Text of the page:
“Discouraged but not surprised” says ACTA in wake of Budget 2023

“Discouraged but not surprised” says ACTA in wake of Budget 2023

TORONTO — The federal government’s Budget 2023 includes $1.8 billion over five years to improve airport operations and passenger screening, and to address a backlog of complaints to the Canadian Transportation Agency.

The news confirms Minister of Transport Omar Alghabra’s announcement earlier this month that the CTA would recieve funding to the tune of $75.9 million over three years starting in 2023-24. The agency is working through a backlog of more than 42,000 air passenger complaints.

Budget 2023 is also proposing to strengthen the rules around compensation for Canadians whose travel plans are disrupted, and to give the CTA more authority to resolve passenger complaints.


ACTA issued a statement yesterday afternoon after Budget 2023 was unveiled, saying ACTA was “discouraged but not surprised” by the budget, as all indications leading up to the budget were that it would be an austerity budget based on the current economic environment and the massive relief expenditures during the pandemic.

The statement went on to say that “ACTA is concerned that there are ongoing critical issues that affect travel agencies and travel advisors – especially debt relief from pandemic support. ACTA will continue to lay the groundwork for debt relief and ramp up grassroots advocacy efforts at the appropriate time. And ACTA will be conducting a thorough review of the budget in the coming days to identify any other items that are perhaps not top of mind but still could provide some relief – or opportunity.”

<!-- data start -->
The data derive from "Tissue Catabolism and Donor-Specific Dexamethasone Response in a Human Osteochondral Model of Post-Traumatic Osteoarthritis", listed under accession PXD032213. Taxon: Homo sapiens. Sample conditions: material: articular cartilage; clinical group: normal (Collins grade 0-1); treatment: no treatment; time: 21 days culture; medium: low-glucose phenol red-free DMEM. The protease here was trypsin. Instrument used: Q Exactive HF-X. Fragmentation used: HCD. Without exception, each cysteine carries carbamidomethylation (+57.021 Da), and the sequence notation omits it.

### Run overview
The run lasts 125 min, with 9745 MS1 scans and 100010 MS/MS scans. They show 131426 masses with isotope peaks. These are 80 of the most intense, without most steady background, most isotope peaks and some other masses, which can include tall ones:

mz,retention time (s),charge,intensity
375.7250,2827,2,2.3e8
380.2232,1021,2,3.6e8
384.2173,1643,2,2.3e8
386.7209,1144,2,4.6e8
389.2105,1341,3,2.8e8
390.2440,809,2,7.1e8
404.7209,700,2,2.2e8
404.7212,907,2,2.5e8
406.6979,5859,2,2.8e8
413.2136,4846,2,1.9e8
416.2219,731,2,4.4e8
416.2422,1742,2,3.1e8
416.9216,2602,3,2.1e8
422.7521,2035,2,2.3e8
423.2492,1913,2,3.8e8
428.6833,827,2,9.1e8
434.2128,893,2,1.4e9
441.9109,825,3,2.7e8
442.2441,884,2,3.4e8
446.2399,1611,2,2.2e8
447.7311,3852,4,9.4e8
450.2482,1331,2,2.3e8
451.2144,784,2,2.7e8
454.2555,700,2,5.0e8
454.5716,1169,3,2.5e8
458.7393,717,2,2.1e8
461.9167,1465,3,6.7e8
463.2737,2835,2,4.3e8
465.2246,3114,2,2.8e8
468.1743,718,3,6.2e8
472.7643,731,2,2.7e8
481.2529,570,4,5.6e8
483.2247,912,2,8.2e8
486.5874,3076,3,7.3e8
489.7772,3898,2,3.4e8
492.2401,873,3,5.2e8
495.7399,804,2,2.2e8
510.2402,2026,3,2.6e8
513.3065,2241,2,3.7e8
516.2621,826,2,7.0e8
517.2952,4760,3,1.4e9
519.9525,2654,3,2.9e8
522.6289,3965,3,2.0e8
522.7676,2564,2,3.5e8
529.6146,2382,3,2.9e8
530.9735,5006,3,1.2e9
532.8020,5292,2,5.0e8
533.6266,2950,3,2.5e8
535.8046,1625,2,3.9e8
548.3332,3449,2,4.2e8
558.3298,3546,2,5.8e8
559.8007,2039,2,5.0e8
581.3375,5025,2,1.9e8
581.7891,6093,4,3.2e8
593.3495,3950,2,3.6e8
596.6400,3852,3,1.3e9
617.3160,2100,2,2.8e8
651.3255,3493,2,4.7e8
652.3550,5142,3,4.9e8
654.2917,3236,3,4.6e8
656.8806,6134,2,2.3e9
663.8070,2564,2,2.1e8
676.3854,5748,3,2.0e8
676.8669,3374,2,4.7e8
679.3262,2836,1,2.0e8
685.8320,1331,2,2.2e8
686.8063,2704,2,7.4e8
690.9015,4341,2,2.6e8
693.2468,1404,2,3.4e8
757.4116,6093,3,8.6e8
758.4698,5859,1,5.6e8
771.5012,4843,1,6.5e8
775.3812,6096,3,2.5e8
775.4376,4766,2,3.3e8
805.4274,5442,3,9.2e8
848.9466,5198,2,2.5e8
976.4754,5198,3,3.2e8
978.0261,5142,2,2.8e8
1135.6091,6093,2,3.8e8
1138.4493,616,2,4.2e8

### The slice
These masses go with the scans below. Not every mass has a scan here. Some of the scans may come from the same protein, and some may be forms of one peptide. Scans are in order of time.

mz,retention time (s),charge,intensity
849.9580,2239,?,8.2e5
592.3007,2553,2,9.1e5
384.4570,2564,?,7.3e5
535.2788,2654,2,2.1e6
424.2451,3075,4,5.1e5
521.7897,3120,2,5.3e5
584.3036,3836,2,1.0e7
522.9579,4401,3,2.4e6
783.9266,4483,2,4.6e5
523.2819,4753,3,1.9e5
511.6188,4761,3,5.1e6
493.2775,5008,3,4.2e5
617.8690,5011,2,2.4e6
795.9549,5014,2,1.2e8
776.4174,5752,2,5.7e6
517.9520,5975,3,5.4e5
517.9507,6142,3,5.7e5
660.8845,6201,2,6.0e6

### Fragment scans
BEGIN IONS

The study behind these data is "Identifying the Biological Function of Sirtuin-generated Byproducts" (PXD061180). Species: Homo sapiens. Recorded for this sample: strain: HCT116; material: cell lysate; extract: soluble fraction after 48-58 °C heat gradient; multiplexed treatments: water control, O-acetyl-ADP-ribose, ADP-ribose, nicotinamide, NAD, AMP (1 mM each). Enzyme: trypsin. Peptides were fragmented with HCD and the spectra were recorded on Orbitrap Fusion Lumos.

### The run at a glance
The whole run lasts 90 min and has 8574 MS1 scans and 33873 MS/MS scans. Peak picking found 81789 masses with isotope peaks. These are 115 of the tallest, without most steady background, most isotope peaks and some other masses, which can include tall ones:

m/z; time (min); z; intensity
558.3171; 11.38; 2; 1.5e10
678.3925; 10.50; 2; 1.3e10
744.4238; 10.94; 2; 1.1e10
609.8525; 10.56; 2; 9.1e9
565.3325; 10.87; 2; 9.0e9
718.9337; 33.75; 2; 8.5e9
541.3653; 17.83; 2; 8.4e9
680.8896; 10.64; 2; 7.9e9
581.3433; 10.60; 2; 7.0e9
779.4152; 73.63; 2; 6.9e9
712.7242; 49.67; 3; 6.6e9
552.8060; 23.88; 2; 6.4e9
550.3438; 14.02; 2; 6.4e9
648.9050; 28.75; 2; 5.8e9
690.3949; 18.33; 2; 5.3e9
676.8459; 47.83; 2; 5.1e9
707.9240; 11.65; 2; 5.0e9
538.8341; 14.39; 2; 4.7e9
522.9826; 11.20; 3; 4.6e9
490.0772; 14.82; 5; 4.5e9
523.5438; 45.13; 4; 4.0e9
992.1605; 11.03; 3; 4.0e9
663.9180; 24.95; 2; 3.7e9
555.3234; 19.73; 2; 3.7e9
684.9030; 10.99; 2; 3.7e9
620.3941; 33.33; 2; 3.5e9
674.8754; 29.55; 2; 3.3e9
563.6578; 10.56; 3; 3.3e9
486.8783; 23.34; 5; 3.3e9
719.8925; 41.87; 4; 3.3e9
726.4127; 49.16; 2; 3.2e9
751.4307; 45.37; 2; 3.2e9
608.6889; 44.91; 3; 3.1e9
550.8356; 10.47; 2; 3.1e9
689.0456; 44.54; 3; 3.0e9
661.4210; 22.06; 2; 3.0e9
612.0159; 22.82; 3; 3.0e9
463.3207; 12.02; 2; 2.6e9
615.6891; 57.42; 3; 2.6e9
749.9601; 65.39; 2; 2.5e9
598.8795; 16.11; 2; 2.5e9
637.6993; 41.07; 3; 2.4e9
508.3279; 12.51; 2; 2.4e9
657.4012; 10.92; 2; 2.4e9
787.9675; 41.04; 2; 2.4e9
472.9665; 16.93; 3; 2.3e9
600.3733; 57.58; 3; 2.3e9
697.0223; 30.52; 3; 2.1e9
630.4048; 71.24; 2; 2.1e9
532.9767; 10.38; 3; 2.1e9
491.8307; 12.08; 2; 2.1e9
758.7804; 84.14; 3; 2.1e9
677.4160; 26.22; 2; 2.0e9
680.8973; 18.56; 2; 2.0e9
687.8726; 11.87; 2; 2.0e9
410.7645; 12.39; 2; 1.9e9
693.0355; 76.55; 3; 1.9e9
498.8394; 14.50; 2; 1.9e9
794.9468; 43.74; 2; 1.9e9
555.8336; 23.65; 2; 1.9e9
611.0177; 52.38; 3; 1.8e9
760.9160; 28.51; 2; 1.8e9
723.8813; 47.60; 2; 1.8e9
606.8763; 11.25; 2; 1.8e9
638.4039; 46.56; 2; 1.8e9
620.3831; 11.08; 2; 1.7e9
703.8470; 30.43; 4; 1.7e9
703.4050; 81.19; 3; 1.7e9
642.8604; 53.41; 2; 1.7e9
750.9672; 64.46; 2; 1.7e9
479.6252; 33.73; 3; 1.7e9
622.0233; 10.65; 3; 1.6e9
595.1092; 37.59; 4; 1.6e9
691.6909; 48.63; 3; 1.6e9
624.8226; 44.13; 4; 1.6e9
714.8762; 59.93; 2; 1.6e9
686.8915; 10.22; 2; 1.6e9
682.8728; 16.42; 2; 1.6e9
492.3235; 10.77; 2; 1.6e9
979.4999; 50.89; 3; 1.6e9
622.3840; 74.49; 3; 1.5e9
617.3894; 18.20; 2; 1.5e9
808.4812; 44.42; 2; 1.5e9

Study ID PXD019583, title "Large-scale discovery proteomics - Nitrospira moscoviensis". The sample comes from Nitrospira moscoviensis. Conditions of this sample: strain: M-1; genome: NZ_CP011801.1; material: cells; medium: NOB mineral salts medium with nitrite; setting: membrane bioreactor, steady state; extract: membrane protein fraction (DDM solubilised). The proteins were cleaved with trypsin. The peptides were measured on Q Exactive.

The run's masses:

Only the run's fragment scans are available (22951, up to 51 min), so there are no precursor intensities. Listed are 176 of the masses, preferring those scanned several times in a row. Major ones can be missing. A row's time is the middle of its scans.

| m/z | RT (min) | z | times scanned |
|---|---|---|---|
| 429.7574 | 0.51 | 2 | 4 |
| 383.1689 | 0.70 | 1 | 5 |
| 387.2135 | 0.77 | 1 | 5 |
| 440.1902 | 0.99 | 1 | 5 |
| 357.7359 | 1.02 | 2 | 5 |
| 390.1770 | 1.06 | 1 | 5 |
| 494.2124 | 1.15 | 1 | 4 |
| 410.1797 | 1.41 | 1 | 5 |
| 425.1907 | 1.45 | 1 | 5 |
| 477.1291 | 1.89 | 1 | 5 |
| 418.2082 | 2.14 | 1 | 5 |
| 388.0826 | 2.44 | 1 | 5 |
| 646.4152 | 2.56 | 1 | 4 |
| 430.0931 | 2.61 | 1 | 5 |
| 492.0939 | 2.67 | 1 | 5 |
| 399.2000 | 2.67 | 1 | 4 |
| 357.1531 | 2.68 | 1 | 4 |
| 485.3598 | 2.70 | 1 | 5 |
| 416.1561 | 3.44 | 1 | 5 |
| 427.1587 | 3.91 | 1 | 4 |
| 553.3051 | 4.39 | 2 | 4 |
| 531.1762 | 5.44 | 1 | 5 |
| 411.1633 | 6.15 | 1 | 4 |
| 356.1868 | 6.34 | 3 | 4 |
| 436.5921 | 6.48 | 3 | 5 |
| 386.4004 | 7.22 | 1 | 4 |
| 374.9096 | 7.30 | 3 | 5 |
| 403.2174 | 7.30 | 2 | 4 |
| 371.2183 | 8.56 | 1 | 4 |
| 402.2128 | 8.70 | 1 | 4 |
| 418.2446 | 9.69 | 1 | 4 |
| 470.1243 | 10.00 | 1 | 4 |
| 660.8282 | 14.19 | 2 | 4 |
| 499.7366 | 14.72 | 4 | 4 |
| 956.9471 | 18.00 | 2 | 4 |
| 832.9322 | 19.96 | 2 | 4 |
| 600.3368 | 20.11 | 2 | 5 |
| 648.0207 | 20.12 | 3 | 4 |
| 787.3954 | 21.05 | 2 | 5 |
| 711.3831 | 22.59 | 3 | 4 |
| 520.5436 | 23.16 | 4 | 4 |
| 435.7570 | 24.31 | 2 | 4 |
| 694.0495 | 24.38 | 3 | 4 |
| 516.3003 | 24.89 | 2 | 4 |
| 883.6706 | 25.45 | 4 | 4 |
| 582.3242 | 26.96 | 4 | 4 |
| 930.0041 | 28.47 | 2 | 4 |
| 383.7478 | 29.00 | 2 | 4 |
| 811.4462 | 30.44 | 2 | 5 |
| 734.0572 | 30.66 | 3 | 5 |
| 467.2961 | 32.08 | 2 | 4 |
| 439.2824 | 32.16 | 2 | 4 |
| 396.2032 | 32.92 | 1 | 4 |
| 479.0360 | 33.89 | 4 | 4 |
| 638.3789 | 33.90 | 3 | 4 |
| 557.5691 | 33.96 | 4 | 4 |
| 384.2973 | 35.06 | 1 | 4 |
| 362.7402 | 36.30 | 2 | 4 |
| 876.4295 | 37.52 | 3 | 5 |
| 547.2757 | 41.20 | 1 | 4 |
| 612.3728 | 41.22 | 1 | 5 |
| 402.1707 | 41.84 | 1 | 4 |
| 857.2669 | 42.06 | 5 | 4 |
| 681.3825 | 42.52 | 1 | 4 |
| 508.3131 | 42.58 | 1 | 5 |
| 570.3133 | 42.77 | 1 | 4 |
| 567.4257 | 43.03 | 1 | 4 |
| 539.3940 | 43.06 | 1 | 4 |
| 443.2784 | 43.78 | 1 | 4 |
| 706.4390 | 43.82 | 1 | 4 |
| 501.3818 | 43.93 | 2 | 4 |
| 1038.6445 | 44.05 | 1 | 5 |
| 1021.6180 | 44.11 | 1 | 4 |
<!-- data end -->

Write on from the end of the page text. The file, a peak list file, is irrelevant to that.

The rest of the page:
The Canadian Airports Council (CAC) also issued a statement, saying the CAC is “encouraged by the practical, incremental policy steps taken in the 2023 federal budget to assist our sector and improve the passenger journey. Airports across the country welcome these new measures — they underline our vital role in the economy and will make a tangible, positive impact on the journey ahead.  However, there is still more work ahead to get airports fully down the runway to recovery. The leaders of Canada’s airports are looking forward to building on their long-standing partnership with the Government of Canada to achieve just that.”

With file from The Canadian Press

Get travel news right to your inbox!